The next largest crude-by-rail movement is from the Midwest to the West Coast, which typically goes to refineries in the Pacific Northwest. Although movements from the Midwest to the West Coast fell in the early part of 2015 during planned and unplanned refinery outages, deliveries resumed when refineries restarted in late spring. The West Coast received an average of 139,000 b/d of crude oil by rail from the Midwest in 2015, roughly comparable with 2014 levels.

Movements of crude by rail from the Midwest to the Gulf Coast (PADD 2 to PADD 3) formed the largest inter-PADD rail movement from 2011 to 2013. Midwest-to-Gulf Coast rail movements started to decline in the second half of 2013 as new and expanded pipeline capacity came online. As additional pipeline capacity was added throughout 2013–15, crude-by-rail movements to the Gulf Coast from the Midwest continued to decline, dropping to 38,000 b/d in December 2015, 75,000 b/d less than in the previous year. Other crude oil-producing regions, such as the Niobrara in the Rocky Mountains (PADD 4) and the Permian Basin in Texas and New Mexico (part of PADD 3) also experienced growth in pipeline takeaway capacity to the Gulf Coast refining centers, reducing the need for railed crude supply from the Midwest.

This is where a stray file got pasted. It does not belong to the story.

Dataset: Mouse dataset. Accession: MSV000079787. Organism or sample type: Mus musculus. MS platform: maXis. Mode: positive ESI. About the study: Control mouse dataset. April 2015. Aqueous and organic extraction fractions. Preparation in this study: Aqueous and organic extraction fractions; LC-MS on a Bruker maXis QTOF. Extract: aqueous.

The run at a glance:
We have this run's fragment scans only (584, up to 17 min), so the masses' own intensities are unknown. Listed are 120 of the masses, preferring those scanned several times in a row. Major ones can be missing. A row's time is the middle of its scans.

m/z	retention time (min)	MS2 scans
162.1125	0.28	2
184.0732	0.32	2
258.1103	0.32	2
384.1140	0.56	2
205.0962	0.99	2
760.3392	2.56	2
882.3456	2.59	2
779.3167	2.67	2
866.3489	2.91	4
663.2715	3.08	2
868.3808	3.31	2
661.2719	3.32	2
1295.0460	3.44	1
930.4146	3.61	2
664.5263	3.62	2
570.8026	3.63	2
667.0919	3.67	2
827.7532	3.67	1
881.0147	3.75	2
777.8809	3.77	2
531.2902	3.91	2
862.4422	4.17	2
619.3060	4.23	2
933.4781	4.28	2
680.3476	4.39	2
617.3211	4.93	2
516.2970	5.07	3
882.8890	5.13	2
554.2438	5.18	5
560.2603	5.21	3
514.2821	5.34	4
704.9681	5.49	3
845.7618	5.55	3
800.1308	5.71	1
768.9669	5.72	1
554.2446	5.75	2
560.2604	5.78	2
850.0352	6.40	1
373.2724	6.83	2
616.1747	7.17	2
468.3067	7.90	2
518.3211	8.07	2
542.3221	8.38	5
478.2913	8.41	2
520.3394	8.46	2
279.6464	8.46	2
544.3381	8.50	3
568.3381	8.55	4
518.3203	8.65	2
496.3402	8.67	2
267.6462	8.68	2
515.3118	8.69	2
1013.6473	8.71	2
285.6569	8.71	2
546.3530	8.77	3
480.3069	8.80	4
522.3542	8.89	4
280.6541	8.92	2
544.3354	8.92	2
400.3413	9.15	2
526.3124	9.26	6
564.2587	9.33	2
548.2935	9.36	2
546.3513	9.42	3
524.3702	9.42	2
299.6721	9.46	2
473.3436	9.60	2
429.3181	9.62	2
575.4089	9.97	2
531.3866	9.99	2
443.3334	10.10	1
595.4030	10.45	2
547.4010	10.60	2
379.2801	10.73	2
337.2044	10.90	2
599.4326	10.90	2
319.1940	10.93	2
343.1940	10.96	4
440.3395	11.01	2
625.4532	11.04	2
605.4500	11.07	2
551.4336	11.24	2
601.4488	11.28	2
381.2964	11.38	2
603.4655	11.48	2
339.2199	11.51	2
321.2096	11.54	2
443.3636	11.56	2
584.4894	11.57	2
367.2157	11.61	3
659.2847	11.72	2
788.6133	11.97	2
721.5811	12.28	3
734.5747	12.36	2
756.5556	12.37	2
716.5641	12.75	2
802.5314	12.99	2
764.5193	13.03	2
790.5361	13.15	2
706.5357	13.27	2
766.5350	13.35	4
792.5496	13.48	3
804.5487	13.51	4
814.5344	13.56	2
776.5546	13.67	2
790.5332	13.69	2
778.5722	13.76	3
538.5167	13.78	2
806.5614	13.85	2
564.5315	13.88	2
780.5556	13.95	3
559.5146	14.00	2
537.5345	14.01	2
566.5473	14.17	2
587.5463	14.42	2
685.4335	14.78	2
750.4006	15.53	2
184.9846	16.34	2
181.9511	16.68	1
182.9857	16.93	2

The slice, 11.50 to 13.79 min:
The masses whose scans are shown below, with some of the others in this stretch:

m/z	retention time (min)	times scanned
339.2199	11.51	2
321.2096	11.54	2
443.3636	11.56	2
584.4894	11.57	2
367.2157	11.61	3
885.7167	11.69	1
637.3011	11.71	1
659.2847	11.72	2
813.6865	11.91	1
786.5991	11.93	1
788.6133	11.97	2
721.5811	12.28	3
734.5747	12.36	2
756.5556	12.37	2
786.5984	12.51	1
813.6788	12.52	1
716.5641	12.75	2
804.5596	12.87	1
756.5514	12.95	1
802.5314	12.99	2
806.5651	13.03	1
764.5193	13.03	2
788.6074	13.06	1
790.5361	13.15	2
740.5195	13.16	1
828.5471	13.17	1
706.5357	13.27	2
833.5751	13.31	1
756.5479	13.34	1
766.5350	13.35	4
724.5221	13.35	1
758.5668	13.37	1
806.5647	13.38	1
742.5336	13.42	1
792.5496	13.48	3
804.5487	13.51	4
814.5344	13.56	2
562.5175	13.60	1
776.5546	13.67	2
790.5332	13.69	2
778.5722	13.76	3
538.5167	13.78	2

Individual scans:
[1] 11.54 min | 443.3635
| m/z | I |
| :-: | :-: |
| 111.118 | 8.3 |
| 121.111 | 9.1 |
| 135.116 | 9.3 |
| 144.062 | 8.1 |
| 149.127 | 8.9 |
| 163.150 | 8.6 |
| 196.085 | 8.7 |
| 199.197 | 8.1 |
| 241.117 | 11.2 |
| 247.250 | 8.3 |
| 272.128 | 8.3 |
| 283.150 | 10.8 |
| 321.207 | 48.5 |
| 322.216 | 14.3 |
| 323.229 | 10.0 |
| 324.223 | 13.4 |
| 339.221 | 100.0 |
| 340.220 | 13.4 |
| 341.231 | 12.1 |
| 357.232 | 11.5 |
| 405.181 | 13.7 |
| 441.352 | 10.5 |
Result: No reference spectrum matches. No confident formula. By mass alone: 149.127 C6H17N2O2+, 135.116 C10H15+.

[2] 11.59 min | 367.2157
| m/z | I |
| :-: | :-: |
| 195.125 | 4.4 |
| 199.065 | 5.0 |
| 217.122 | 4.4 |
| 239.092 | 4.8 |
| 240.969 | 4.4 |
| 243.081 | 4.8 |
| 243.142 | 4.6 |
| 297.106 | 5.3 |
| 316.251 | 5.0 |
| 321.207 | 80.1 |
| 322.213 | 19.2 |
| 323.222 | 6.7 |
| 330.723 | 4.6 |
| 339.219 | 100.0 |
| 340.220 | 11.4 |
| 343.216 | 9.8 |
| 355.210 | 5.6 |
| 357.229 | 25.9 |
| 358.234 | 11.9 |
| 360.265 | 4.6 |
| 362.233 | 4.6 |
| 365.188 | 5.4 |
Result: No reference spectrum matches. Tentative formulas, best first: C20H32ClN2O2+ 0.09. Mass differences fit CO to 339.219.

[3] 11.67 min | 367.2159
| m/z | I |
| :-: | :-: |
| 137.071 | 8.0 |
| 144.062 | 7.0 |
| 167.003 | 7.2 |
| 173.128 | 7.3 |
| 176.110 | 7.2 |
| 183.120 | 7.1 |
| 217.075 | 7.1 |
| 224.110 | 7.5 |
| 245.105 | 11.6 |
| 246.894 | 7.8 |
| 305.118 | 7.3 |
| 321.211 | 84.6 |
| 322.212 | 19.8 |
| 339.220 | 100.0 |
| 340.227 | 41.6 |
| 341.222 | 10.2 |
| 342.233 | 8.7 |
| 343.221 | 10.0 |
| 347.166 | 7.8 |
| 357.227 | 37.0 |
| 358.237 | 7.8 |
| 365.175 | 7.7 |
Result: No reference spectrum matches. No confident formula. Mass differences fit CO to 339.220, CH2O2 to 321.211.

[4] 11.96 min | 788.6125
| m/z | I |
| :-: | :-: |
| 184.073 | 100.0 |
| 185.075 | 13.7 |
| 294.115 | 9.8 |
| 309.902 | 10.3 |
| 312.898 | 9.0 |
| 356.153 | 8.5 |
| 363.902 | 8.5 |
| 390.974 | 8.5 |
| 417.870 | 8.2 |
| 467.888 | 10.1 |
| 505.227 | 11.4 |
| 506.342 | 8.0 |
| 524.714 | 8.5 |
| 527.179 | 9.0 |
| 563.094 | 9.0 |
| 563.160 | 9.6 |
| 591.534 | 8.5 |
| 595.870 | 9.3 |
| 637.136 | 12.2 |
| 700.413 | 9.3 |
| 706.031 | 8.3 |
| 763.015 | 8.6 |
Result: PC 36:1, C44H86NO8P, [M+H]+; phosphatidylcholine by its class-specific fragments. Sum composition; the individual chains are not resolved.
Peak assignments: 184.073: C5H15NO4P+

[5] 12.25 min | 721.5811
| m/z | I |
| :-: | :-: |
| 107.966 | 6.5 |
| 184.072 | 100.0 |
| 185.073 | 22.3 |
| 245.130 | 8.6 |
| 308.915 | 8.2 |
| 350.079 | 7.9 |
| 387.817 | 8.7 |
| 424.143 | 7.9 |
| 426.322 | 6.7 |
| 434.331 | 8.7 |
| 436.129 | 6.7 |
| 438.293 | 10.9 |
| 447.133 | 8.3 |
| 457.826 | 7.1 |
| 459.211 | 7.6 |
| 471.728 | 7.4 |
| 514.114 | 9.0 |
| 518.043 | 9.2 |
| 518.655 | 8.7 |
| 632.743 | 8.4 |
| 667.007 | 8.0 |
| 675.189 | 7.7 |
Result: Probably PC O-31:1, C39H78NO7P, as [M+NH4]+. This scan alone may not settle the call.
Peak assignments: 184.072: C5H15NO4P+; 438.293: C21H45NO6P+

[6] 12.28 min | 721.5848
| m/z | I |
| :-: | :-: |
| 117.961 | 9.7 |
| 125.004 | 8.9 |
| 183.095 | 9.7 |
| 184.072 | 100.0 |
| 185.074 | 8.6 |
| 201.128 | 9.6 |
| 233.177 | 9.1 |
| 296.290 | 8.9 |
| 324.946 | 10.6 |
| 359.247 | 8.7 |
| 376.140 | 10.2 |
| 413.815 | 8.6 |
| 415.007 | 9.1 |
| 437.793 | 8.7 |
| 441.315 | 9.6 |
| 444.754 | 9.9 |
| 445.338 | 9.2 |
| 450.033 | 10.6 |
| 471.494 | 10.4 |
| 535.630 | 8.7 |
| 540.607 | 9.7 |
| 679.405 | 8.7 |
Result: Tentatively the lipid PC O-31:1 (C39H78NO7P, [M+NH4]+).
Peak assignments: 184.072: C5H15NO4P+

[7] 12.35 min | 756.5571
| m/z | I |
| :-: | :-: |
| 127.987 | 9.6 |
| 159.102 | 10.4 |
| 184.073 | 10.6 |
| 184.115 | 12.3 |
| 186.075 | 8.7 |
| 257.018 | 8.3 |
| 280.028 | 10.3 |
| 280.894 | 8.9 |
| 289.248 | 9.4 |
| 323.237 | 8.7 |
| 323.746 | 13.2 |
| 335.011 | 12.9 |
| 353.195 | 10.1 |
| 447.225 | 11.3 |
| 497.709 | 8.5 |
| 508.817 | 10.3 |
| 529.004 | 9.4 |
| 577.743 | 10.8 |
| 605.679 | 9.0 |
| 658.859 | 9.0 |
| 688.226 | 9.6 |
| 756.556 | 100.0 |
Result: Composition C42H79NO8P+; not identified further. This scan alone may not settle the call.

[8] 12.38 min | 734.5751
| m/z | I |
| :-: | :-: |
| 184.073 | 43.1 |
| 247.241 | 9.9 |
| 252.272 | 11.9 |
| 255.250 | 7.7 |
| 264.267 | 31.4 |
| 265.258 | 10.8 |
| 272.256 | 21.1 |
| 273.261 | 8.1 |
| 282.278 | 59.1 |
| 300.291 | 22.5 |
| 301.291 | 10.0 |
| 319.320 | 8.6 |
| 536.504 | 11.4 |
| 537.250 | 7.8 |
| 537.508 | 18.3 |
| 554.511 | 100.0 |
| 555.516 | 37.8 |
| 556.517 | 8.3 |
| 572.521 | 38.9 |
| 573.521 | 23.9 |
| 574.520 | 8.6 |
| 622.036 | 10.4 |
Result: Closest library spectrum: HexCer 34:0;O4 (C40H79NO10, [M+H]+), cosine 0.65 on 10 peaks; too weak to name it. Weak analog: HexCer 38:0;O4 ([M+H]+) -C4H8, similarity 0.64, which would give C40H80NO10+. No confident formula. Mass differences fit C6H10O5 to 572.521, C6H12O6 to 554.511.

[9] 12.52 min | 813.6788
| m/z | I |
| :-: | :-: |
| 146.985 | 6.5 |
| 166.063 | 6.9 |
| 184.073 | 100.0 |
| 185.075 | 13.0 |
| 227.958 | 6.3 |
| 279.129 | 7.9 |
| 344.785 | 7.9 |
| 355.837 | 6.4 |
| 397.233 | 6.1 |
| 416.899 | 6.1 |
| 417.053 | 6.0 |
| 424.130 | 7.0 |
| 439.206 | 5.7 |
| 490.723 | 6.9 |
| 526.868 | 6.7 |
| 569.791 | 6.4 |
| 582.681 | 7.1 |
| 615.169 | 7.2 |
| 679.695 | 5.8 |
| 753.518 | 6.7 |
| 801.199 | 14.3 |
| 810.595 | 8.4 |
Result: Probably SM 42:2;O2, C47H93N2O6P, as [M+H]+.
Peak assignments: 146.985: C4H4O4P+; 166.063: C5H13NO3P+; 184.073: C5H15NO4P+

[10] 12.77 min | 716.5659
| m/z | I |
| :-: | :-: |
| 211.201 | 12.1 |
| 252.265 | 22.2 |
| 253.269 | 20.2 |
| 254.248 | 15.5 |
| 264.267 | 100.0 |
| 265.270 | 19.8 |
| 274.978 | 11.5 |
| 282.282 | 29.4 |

Continued pipeline takeaway expansions and interconnections with existing pipelines in crude-producing regions such as the Bakken and the Gulf Coast will further reduce the need for intra-PADD rail flows within the Midwest and the Gulf Coast, as well as inter-PADD rail flows from the Midwest to the Gulf Coast. However, no crude oil pipeline infrastructure currently exists to move crude to the East and West coasts from the Midwest. Therefore, future crude-by-rail flows from the Midwest to the coasts will depend on the price dynamic between domestic and international crudes, as well as any long-term contractual volume commitments made by refiners.

Principal contributor: Arup Mallik, Mason Hamilton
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    Number of crude oil trains declined in 2015 as prices fell

    Repost from the Great Falls Tribune

    Number of crude oil trains declined as prices fell

    The Associated Press, February 25, 2016 8:19 a.m. MST